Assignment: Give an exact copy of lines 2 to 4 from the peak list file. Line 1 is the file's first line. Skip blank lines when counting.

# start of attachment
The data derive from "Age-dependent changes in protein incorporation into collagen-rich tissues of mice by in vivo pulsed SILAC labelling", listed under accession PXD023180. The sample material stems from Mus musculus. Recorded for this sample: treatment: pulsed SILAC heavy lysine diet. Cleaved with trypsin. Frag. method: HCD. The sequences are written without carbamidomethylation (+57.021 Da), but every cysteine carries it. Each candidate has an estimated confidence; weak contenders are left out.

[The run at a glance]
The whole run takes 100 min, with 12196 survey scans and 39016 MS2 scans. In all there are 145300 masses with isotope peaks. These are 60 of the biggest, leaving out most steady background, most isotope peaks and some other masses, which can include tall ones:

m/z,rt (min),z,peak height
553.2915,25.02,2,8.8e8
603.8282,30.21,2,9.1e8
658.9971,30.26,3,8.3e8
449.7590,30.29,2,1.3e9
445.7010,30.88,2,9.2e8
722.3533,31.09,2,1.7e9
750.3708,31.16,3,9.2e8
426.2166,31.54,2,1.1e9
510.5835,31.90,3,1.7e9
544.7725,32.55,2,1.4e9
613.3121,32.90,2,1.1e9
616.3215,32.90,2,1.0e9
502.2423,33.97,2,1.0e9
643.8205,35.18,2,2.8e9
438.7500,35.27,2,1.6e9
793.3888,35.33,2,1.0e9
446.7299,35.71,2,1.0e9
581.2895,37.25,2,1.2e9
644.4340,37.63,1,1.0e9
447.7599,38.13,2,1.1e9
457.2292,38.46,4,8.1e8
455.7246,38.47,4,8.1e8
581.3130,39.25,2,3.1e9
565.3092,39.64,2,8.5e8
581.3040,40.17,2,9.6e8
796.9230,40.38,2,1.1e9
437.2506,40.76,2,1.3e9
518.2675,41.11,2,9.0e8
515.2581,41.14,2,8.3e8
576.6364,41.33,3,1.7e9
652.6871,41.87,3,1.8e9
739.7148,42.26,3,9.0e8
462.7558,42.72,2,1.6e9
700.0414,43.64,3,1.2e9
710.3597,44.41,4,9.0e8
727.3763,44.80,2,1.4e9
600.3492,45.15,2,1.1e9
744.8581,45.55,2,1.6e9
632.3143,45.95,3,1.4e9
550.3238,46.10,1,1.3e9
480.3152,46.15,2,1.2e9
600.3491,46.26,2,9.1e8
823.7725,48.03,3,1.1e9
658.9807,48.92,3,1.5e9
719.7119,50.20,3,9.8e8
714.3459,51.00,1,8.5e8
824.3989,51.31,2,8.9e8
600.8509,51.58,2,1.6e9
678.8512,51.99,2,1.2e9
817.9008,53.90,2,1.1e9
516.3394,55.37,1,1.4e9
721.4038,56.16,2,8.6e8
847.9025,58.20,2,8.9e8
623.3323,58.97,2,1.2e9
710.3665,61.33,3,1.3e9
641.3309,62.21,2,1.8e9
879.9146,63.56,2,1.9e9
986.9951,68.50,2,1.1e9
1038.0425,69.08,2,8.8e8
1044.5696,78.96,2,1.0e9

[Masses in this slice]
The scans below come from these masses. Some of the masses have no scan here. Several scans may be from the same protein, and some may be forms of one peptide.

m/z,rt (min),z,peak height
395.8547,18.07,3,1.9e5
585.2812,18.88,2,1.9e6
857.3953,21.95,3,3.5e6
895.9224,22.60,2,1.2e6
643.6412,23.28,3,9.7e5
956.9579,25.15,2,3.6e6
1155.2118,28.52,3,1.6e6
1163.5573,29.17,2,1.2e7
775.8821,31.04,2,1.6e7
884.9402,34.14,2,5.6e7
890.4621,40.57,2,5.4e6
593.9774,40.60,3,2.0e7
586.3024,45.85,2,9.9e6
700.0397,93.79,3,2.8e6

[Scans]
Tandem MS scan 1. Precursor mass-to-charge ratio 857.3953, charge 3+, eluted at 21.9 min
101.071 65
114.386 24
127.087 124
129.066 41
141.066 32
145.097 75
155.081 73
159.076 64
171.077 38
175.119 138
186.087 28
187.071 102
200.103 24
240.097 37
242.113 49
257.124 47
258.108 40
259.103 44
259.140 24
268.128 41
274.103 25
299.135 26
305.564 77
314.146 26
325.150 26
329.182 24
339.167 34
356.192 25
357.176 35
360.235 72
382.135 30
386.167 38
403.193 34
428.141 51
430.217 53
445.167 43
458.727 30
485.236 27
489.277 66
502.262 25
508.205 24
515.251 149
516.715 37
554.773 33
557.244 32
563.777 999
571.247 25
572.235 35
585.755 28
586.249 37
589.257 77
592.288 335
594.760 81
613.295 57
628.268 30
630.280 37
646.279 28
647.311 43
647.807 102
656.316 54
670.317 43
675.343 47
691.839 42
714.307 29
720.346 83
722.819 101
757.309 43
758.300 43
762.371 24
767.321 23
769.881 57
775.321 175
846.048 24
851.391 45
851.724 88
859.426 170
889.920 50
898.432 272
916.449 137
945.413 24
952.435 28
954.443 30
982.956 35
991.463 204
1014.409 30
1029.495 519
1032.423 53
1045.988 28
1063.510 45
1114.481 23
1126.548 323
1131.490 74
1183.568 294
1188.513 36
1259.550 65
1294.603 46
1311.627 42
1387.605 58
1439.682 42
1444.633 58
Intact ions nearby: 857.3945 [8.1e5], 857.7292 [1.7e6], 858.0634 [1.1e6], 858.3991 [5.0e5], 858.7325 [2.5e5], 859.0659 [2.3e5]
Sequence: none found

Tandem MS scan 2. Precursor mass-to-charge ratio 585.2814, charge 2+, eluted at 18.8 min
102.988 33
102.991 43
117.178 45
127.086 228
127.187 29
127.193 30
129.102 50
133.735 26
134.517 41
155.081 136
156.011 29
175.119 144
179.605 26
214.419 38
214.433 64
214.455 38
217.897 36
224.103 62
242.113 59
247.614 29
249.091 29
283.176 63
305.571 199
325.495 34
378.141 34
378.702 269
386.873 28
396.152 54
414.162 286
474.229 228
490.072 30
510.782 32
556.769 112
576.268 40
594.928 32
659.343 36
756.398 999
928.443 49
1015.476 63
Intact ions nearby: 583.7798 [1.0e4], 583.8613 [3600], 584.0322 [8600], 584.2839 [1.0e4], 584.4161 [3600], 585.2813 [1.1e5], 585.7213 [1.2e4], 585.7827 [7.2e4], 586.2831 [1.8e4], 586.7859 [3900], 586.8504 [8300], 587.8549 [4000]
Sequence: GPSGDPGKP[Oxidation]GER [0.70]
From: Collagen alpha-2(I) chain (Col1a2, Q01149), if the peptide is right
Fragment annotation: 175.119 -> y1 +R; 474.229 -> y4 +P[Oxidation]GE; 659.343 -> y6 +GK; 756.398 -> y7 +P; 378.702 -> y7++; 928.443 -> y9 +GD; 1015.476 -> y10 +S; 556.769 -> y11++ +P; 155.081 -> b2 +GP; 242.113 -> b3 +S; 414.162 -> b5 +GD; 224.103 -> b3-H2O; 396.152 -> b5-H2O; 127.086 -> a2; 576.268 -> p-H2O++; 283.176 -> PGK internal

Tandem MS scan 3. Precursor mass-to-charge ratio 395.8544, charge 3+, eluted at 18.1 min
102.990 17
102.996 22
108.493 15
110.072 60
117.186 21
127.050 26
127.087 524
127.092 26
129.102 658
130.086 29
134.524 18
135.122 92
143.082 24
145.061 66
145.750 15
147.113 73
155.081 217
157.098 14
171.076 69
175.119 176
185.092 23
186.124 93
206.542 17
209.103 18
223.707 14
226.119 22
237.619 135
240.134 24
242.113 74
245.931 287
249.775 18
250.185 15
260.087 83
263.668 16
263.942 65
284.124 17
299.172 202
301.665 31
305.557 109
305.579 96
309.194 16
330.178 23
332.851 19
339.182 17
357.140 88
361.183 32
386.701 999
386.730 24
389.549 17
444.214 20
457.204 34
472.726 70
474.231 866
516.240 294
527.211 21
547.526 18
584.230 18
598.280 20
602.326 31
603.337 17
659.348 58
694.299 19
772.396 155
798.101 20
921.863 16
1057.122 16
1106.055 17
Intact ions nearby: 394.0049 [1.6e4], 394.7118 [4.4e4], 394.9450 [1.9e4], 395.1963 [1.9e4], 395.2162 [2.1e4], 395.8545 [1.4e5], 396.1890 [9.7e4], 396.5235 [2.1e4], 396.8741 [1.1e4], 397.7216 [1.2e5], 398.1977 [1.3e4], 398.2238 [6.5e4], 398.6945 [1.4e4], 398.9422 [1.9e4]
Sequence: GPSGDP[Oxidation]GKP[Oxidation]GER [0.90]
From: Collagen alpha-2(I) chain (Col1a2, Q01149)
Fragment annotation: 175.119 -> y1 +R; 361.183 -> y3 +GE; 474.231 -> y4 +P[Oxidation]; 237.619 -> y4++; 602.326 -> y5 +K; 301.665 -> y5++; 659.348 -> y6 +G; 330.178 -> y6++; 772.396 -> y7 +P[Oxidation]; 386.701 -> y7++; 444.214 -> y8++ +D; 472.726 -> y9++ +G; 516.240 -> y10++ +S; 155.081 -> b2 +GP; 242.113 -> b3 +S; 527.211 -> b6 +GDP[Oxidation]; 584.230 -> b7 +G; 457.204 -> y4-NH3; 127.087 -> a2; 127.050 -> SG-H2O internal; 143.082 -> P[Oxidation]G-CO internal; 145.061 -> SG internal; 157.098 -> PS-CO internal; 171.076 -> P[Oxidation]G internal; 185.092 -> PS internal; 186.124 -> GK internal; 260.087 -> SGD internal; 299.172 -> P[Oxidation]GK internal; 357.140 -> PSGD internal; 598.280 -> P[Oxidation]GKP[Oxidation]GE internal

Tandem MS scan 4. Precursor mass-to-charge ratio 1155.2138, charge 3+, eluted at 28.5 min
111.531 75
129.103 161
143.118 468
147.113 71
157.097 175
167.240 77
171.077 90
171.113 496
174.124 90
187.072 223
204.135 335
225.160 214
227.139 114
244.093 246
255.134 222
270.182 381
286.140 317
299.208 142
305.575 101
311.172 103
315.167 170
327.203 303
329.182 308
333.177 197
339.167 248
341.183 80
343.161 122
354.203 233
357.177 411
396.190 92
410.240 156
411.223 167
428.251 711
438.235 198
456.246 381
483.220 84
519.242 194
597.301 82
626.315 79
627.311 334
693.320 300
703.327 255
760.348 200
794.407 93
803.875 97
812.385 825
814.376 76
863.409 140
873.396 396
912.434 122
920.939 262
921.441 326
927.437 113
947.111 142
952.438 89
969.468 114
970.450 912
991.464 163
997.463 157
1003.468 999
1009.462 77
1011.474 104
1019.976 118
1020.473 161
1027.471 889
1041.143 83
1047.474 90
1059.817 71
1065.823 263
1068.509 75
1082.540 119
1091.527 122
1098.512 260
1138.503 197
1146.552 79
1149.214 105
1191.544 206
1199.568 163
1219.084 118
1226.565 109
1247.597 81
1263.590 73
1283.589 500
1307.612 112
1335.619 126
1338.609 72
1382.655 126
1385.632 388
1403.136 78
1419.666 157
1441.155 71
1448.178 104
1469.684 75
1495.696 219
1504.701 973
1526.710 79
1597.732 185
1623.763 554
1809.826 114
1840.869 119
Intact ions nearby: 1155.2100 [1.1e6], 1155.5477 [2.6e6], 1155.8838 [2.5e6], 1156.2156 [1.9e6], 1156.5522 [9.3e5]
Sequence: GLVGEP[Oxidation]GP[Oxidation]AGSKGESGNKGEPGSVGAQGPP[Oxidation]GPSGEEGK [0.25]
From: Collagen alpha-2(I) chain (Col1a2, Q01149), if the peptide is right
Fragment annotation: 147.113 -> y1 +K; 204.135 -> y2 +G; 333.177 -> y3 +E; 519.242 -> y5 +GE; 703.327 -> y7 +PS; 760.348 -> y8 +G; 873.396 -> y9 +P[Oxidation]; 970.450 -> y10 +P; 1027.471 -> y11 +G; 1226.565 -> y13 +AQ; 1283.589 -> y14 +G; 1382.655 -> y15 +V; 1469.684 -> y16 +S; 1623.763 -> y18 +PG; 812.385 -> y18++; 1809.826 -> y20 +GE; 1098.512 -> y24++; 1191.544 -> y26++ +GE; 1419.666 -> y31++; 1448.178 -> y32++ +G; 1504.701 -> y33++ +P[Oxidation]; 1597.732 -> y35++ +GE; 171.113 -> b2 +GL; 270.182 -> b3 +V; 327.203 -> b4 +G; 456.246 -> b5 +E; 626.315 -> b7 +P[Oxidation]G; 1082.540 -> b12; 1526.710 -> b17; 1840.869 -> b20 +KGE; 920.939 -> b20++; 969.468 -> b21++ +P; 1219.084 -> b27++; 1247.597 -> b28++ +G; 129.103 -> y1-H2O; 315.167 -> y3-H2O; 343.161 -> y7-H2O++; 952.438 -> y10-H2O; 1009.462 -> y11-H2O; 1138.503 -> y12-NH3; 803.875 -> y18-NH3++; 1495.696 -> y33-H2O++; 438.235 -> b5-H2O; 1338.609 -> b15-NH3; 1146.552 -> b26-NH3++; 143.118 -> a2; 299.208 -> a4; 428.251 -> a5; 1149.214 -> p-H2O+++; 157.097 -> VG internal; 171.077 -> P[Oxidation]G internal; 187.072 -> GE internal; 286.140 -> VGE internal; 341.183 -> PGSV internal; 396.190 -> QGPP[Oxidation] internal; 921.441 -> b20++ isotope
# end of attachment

[The run at a glance]
The whole run takes 100 min, with 12196 survey scans and 39016 MS2 scans. In all there are 145300 masses with isotope peaks. These are 60 of the biggest, leaving out most steady background, most isotope peaks and some other masses, which can include tall ones:

m/z,rt (min),z,peak height